EDITOR NOTE: It will take years for the global economy to reclaim its pre-pandemic levels. Not months, but years. That’s what Deutsche Bank’s CEO said today; echoing an opinion that’s not so far off from most other financial experts. In the US, stimulus measures helped pull us out of the COVID-driven bear market. But how sustainable is it really when the government has to continually print money to prop up the economy? Meanwhile, stimulus funding is being reduced. Everything we just said is not from a pessimistic viewpoint; it’s the most optimistic take on an inherently pessimistic reality.
The economy will not return to pre-coronavirus levels for a “long time,” the chief executive officer of Deutsche Bank warned Wednesday.
Business activity in the euro zone dropped sharply in the wake of the strict lockdown measures imposed in March, but have somewhat rebounded in recent months following the easing of certain restrictions. The United States has experienced a similar picture.
However, there are concerns that the slight rebound in activity will not last if new lockdowns and social restrictions are implemented once again or, more simply, if there is no vaccine or significant treatment put in place.
“A return to our old economic strength will take much longer than we assume today,” Christian Sewing, CEO of Deutsche Bank, said at the Handelsblatt Banking Summit.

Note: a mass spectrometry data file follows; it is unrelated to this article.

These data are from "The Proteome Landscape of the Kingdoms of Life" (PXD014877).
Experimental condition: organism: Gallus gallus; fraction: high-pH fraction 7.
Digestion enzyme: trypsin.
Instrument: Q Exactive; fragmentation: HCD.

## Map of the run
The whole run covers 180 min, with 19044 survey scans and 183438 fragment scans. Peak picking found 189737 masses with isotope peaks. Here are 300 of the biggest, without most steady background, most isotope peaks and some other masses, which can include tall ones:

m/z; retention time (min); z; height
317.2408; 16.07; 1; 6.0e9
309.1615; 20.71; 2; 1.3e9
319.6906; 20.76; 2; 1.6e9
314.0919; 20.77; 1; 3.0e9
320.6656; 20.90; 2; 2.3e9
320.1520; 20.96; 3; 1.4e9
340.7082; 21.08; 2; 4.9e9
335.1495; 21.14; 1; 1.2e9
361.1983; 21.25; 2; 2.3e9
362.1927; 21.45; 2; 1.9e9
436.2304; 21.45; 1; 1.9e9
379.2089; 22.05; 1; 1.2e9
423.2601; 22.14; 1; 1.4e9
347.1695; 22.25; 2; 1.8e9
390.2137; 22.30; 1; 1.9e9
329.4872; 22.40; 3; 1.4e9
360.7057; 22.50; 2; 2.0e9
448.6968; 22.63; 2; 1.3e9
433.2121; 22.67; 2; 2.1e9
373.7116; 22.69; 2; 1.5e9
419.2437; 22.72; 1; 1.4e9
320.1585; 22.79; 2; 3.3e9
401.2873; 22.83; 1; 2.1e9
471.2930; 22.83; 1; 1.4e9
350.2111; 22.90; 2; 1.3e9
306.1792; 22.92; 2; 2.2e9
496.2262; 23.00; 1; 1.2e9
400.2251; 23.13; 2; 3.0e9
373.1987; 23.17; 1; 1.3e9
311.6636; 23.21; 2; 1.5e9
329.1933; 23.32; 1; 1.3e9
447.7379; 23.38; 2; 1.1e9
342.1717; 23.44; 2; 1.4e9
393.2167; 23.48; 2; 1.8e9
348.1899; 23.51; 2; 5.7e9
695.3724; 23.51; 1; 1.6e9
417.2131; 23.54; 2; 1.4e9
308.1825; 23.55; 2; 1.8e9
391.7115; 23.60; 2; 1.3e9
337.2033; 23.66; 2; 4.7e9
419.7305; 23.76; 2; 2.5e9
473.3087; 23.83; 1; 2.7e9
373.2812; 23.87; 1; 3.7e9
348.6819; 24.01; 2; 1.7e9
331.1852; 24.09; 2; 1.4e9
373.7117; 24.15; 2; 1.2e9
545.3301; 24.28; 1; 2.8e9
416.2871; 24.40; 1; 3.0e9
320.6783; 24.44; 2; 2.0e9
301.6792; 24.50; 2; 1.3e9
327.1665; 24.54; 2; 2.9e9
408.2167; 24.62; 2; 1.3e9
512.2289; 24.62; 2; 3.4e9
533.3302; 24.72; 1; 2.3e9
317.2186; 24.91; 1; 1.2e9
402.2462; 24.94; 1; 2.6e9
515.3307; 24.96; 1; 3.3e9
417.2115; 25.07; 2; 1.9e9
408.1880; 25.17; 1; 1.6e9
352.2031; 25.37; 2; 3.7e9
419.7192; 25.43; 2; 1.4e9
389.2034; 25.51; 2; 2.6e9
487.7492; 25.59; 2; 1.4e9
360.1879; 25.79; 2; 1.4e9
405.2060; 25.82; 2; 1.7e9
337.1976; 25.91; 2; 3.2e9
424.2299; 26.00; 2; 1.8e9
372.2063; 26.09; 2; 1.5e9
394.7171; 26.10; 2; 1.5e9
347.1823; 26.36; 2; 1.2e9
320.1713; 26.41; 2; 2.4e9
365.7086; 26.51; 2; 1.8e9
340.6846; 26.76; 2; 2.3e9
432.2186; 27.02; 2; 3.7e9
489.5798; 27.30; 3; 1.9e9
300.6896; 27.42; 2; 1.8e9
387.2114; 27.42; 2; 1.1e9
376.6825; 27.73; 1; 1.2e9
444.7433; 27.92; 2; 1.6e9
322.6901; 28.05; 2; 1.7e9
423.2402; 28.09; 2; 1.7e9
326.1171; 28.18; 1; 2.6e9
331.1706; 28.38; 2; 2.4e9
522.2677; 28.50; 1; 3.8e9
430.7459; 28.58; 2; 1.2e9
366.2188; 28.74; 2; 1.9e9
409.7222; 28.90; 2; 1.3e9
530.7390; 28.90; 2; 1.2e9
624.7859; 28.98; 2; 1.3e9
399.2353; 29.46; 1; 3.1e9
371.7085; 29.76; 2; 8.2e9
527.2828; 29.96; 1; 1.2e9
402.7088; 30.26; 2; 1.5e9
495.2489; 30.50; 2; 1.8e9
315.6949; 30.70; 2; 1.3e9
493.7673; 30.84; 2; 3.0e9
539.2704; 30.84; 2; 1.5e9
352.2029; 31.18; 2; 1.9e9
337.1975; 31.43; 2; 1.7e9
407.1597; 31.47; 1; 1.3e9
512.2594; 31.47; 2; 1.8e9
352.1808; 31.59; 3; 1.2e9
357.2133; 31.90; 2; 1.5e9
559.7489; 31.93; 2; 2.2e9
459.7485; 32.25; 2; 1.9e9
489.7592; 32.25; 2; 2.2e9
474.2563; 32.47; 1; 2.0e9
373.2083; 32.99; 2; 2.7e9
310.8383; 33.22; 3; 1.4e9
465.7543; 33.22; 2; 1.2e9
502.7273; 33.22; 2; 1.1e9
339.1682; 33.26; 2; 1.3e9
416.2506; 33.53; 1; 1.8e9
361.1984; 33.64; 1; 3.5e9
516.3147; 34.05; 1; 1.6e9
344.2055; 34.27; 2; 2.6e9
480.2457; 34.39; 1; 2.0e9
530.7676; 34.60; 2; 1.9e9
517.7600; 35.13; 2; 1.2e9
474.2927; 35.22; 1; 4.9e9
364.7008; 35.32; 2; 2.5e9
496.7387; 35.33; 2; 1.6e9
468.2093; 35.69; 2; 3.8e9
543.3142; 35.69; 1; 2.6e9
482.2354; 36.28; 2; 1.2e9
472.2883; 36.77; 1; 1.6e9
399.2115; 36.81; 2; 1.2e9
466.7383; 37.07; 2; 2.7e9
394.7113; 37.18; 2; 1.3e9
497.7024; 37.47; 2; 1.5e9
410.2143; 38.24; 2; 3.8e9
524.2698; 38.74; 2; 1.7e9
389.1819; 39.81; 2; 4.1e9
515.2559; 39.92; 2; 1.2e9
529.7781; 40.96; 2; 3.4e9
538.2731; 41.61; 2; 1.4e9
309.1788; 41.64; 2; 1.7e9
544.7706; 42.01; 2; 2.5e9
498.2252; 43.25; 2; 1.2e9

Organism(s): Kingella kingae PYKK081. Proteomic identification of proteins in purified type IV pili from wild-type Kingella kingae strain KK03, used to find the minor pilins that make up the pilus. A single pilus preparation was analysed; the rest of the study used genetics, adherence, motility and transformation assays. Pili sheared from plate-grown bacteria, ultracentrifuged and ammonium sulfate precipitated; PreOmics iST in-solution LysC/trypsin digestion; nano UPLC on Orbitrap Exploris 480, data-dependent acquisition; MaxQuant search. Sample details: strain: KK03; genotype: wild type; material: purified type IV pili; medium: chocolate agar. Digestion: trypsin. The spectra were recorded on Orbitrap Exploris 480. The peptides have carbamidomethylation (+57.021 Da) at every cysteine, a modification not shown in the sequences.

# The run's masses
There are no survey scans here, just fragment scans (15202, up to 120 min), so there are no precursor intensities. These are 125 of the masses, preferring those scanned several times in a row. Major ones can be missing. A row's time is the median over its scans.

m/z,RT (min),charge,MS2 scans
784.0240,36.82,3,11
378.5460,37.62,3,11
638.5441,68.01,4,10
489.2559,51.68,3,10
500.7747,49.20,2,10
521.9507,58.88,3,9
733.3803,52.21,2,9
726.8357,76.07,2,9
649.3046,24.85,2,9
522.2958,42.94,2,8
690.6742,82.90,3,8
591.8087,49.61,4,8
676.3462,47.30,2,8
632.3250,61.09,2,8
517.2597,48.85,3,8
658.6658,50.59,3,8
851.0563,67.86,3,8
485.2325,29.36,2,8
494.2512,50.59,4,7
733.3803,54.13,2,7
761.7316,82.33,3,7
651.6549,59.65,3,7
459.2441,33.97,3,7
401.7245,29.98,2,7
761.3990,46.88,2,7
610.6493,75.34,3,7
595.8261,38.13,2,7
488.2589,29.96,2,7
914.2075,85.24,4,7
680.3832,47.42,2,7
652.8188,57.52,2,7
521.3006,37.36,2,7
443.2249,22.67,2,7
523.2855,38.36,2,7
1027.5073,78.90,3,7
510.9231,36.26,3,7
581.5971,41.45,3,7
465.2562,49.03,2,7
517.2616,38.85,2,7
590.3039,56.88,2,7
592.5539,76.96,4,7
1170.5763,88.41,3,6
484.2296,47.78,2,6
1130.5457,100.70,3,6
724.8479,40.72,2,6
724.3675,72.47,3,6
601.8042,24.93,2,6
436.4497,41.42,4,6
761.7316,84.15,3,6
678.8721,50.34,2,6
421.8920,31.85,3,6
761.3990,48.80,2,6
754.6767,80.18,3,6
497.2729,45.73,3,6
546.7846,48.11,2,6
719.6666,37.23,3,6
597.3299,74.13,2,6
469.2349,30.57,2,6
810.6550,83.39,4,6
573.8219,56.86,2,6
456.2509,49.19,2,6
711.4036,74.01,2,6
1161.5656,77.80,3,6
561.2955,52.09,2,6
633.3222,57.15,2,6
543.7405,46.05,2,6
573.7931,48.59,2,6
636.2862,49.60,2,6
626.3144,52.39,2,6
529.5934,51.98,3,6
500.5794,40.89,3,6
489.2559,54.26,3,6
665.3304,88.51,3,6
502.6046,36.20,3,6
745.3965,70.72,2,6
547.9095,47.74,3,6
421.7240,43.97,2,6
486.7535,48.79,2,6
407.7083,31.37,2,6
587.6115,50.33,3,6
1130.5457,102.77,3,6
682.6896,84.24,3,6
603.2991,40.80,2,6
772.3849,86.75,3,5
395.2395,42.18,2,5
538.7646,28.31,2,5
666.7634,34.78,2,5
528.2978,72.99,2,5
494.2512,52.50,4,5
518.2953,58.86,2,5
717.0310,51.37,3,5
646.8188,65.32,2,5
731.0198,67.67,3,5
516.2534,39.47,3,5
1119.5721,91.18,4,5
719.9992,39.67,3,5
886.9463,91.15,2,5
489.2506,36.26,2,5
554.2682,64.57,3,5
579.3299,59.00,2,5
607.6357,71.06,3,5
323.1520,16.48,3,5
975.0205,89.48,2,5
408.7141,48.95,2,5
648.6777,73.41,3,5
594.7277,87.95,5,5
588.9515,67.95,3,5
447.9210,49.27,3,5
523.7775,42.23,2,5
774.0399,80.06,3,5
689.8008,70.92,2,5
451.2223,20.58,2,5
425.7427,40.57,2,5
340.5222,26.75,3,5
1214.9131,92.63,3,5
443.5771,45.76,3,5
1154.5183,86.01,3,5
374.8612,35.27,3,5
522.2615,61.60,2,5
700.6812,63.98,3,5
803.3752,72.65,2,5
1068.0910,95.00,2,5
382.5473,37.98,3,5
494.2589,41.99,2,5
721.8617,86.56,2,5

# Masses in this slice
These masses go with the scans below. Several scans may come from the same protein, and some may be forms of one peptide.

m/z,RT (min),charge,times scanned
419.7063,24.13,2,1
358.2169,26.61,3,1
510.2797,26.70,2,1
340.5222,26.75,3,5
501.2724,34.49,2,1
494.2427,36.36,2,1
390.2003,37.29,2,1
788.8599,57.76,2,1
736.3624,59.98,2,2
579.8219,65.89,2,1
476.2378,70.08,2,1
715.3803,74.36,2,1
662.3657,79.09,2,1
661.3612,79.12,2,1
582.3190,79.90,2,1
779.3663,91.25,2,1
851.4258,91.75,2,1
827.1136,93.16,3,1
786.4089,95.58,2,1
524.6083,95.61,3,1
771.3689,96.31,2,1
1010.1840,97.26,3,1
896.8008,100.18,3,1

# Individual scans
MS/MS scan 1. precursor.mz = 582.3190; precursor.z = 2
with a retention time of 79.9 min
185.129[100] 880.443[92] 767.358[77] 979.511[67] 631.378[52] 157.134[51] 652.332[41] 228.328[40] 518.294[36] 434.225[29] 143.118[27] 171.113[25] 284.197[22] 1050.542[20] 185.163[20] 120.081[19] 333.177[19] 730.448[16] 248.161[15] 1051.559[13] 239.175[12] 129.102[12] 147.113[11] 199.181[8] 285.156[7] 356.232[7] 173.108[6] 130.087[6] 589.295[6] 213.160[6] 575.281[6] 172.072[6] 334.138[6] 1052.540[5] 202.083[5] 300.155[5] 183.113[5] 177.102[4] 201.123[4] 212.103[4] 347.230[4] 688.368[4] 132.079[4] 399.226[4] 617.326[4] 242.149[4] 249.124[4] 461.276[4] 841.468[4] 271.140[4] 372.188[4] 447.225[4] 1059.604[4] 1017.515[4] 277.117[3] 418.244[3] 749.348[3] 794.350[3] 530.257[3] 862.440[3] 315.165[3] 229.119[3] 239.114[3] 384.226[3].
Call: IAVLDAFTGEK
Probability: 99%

“A lot of companies have to manage to live with reduced sales for quite a long time. We have to deal with an economic situation where we will have a recovery, yes, but only step by step and not in all industries,” Sewing warned.
The pandemic has wreaked havoc on the travel and tourism industry. Some analysts question whether the ongoing summer season is providing just a temporary lifeline to some hotels and other tourism-related businesses.
In addition, governments are planning to reduce some of the stimulus they have provided since the pandemic first hit, which represents a growing risk for many companies and workers.
“The pre-crisis level will be difficult to reach and it will take a long time. This is not going to happen this year and not next year either,” Sewing said, adding that some parts of the economy will only operate at 70% to 90% of its overall capacity.
He added that as a result of the health emergency, other economic challenges are not being discussed. He mentioned the “dangers of a non-orderly Brexit,” the effect of “low interest rates” and the trade conflict between the United States and China.
“I do not want to be too pessimistic, ladies and gentlemen, I am just describing the current environment,” Sewing told the audience in Frankfurt.
Originally posted on CNBC